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Former U.S. first lady Rosalynn Carter passed away on Nov. 19 at the age of 96. Her memorial service was held on Tuesday at Glenn Memorial United Methodist Church on the campus of Emory University. Many dignitaries attended, including US President Joe Biden, former President Bill Clinton and his wife, former Secretary of State Hillary Clinton, Georgia Governor Brian Kemp – and the living first ladies, Laura Bush, Michelle Obama, Melania Trump and Jill Biden.

The most powerful image was when former President Jimmy Carter was brought in. The 99-year-old has been in home hospice care since February. He reclined in his wheelchair, covered by a blanket with his wife’s face, while his four children sat near him.

Journalist and TV host Judy Woodruff, who delivered the eulogy, made this interesting remark, “Without Rosalynn Carter, I don’t believe there would have been a President Carter.”

There’s a great deal of truth in that assessment.

Her son, Chip, said in his heartfelt speech that she was the “glue that held our family together through the ups and downs and thicks and thins of our family’s politics.” The Carters were married for an astonishing 77 years and, by most accounts, cared deeply for one another. Without her love, support, advice and guidance, the successful peanut farmer likely would have never become Georgia State Senator, Georgia Governor and President of the United States.

Which leads us to a different topic. How will Carter’s life, career and presidency be remembered? Here are a few thoughts.

Carter was a lifelong Democrat. Like many of his Southern political contemporaries, they either disliked or couldn’t bring themselves to vote for the Republican Party. His own political leanings were difficult to peg down at times. Peter G. Bourne’s Jimmy Carter: A Comprehensive Biography From Plains to Post-Presidency contained a quote where Carter described his ideology during the 1966 Georgia gubernatorial election as “Conservative, moderate, liberal and middle-of-the-road…I believe I am a more complicated person than that.”

The same scenario evolved when he was in the White House. Pollster Louis Harris noted in August 1977 that only 15 percent of American respondents regarded him as a liberal, which was down from 30 percent on the eve of the 1976 presidential election. Meanwhile, 41 percent placed him as middle of the road (up from 32 percent) and 26 percent considered him conservative (up from 17 percent).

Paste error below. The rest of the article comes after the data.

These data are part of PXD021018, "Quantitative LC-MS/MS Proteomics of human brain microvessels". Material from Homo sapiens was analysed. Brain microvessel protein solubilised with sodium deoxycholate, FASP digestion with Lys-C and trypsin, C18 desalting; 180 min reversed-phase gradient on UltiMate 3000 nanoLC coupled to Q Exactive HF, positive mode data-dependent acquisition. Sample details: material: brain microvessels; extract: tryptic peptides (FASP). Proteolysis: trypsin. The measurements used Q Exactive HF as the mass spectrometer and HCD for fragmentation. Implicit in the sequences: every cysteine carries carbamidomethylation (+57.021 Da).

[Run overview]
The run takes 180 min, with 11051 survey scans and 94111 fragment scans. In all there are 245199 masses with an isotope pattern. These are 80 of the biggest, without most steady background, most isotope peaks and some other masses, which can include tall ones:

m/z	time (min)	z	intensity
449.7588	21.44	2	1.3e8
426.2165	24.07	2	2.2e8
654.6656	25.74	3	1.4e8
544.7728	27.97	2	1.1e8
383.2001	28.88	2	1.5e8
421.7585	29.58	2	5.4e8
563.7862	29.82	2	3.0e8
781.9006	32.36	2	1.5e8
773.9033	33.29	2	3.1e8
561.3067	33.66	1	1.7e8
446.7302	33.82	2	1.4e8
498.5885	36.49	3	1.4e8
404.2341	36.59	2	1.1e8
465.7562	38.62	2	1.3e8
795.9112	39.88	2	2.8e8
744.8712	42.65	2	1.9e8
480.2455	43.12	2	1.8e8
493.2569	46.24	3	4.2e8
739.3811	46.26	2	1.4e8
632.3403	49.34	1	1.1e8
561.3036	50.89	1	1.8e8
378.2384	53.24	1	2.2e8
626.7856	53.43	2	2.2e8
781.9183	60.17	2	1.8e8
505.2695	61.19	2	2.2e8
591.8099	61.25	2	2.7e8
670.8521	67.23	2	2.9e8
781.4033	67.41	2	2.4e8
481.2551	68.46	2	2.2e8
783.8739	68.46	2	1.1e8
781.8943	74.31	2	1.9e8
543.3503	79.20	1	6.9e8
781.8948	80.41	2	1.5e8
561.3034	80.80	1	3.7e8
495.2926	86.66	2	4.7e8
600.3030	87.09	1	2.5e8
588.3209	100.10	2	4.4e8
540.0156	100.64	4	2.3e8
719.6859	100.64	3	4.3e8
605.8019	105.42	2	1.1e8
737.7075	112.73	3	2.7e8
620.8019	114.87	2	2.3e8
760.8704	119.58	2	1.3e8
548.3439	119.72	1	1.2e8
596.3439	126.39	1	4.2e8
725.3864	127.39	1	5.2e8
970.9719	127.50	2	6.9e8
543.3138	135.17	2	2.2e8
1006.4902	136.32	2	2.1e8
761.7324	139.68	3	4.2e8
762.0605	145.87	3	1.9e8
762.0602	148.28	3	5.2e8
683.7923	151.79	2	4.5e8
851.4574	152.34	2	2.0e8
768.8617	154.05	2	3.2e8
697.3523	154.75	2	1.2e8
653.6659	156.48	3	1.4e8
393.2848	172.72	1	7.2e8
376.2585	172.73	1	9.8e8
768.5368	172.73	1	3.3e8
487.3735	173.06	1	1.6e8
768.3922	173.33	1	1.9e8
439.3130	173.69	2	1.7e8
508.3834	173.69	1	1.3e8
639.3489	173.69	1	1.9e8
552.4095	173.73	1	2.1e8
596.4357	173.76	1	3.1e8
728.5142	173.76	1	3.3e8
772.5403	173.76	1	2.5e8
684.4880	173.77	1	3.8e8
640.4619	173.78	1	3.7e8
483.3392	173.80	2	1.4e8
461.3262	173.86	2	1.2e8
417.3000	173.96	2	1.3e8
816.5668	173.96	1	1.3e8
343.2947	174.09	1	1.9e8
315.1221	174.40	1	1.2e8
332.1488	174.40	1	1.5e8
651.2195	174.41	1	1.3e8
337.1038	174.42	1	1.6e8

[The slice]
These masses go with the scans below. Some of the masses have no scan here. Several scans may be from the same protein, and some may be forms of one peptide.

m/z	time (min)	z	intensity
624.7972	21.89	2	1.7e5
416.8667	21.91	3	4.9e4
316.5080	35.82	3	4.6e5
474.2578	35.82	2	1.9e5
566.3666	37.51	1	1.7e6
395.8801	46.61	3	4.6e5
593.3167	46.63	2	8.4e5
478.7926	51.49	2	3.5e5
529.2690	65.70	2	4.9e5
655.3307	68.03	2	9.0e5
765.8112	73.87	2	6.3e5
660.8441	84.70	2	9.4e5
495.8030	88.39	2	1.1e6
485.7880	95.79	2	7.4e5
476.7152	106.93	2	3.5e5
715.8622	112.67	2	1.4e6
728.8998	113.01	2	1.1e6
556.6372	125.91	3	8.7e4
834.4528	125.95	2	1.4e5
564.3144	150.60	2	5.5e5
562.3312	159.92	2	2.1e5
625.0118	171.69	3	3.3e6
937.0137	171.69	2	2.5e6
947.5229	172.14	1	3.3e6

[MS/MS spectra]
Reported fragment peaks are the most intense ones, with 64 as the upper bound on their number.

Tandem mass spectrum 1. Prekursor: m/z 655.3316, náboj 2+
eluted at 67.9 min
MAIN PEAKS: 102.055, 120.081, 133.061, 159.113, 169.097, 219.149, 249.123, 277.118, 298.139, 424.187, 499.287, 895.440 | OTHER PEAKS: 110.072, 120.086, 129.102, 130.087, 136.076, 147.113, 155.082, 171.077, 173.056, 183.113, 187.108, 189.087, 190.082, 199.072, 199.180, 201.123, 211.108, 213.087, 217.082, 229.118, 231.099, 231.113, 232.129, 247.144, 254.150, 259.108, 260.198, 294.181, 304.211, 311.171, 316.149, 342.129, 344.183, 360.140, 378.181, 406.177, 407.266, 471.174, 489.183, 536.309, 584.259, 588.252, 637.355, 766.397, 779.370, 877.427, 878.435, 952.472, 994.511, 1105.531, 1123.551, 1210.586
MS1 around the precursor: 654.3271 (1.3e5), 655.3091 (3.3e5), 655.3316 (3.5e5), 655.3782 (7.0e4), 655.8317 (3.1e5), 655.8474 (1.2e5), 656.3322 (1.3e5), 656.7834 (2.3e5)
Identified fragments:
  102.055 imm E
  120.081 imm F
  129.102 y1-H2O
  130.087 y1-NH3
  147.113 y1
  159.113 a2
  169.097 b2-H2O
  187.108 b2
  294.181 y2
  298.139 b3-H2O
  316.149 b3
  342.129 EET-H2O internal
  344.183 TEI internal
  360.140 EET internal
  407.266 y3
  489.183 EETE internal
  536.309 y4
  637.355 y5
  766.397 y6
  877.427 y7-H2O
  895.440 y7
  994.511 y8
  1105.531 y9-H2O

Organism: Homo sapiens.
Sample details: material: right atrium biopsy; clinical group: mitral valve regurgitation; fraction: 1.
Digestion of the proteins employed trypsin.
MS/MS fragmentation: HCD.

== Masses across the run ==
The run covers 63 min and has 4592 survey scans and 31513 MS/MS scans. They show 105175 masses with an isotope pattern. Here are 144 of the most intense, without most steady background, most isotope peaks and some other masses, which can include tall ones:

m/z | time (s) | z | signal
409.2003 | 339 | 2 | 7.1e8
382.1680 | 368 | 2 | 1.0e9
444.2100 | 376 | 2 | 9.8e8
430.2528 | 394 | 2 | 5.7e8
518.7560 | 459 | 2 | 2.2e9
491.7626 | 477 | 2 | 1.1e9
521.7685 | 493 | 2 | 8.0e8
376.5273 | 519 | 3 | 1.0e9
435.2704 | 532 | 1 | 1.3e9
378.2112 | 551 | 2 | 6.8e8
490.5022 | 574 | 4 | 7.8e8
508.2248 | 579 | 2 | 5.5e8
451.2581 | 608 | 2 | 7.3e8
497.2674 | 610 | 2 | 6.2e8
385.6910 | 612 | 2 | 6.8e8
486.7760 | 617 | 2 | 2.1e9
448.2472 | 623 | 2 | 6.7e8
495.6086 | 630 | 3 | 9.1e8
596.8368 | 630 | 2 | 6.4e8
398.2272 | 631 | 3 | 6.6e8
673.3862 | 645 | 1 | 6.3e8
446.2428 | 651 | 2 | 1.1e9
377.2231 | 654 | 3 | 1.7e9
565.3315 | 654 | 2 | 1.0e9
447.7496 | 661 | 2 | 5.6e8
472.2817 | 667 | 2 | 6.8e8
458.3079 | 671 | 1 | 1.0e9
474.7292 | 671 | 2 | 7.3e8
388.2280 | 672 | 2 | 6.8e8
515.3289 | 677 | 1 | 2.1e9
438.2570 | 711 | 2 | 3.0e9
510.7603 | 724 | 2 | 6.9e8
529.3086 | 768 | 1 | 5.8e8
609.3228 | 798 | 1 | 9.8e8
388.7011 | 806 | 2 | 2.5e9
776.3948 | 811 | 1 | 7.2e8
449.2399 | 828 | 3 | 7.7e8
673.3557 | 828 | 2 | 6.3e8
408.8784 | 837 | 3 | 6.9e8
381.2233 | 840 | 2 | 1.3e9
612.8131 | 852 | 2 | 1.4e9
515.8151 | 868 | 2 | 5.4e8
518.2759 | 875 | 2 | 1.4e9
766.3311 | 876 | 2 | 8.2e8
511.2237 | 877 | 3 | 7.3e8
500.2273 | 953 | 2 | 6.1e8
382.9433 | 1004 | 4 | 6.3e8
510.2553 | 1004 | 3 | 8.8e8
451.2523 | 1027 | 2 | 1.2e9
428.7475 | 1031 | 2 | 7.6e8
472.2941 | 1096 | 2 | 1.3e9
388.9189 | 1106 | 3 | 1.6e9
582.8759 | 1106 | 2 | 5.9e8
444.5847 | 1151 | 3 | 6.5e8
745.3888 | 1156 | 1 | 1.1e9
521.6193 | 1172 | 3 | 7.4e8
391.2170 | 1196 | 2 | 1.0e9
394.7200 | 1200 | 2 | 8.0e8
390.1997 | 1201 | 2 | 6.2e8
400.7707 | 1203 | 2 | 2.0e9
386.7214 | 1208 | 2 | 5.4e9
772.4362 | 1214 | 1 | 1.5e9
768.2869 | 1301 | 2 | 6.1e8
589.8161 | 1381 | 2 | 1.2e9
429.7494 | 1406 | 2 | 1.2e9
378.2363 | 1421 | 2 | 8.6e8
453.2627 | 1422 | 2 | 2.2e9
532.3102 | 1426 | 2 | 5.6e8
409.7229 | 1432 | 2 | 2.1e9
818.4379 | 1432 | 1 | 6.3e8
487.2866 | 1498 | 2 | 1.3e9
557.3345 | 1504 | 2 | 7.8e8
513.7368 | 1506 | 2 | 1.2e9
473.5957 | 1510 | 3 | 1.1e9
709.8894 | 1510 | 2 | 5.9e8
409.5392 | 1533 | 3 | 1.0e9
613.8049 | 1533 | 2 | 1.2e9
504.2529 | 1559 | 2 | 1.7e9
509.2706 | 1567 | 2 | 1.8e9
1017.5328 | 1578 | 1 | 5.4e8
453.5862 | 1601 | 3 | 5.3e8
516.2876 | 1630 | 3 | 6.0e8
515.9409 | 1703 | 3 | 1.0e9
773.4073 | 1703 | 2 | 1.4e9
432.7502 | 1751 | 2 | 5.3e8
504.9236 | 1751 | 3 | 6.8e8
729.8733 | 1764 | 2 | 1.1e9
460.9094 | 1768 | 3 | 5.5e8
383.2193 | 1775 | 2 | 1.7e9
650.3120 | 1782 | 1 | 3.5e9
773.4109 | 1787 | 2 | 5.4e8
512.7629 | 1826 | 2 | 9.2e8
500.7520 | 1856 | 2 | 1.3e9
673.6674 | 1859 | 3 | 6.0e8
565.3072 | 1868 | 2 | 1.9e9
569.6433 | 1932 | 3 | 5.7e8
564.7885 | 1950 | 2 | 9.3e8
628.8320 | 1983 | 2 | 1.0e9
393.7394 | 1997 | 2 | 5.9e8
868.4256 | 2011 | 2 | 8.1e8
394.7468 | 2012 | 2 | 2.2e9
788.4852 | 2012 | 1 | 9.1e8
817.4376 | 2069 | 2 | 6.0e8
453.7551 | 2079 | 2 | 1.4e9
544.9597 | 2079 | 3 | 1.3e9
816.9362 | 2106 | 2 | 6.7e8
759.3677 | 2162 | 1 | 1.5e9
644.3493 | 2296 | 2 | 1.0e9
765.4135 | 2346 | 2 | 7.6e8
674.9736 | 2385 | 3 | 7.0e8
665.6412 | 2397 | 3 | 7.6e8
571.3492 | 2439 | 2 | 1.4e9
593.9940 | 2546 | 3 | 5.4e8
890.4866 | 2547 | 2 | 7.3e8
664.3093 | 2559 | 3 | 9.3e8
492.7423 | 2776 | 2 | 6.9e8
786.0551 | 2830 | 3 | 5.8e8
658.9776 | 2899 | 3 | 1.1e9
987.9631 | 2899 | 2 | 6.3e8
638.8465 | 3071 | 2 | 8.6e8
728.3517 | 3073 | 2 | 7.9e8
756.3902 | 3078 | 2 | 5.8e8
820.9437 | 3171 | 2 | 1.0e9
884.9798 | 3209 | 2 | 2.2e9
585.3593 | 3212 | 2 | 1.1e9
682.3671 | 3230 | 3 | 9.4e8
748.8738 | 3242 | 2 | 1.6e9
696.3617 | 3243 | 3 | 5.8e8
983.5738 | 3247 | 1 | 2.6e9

By today’s standards, Carter would be regarded as a centrist Democrat. He wasn’t (and isn’t) as liberal as some modern Democrats, and he’s definitely not a conservative. Then again, Ronald Reagan, who beat Carter in the 1980 presidential election, wouldn’t necessarily be regarded as a conservative Republican in today’s GOP.

Times change, and so do political ideologies.

With respect to his presidency, Carter is widely regarded as a political mediocrity by most academics and historians. There’s little to dispute in this regard. He wasn’t a strong leader on the domestic and international stage. His relationship with Congress ranged from mildly difficult to badly strained. He didn’t handle the economic malaise or energy crisis with a firm hand. He struggled mightily with the Iran hostage crisis, and looked incredibly weak in the public eye.

He had a tiny handful of successful moments as President. The Sept. 1978 meeting with Egyptian President Anwar Sadat and Israeli Prime Minister Menachem Begin at Camp David was certainly one of them. There have also been some recent attempts to adjust Carter’s record of failure with respect to the hostage crisis. Many of the political players have passed away and can’t verify this information, leaving plenty of doubts on the table from here to eternity.

There’s no question that Carter’s post-presidency has been more successful.

The Jimmy & Rosalynn Carter Work Project, in conjunction with Habitat for Humanity, has helped build affordable housing for thousands of poor and disenfranchised families in the US and around the world. He founded the Carter Center in 1982. He taught at Emory University for nearly four decades. His international campaign to eradicate the Guinea worm disease had helped create millions of water filters and safer drinking water. He’s been involved in peace and human rights campaigns in countries like Darfur, Sudan and even North Korea. He was awarded the Nobel Peace Prize in 2002. He’s received many other accolades, including the Presidential Medal of Freedom in 1999, Hoover Medal, Harry S. Truman Public Service Award, National Constitution Center’s Liberty Medal and three Grammys for best spoken word album.

These are accomplishments to be proud of. Yet, he has remained humble and soft-spoken throughout his life and career.

Here’s a perfect example. In February, National Geographic’s Erin Blakemore mentioned Carter’s “unusual” 2016 letter to the editor. It was in response to a story the magazine had published about ending blindness. The former President noted they hadn’t broached the subject of preventable blindness and infections caused by flies and parasites. “It was pure Jimmy Carter: gentle in tone, pragmatic in approach, and deferential to changemakers working to improve the world for all,” Blakemore wrote. “But characteristically, it downplayed the president’s own contributions to making the world a better place – contributions that not just changed the world but may have saved it.”

Maybe, just maybe, that’s how Jimmy Carter will be remembered. His beloved Rosalynn would surely be pleased by this.

Michael Taube, a long-time newspaper columnist and political commentator, was a speechwriter for former Canadian prime minister Stephen Harper.

The views, opinions and positions expressed by columnists and contributors are the author’s alone. They do not inherently or expressly reflect the views, opinions and/or positions of our publication.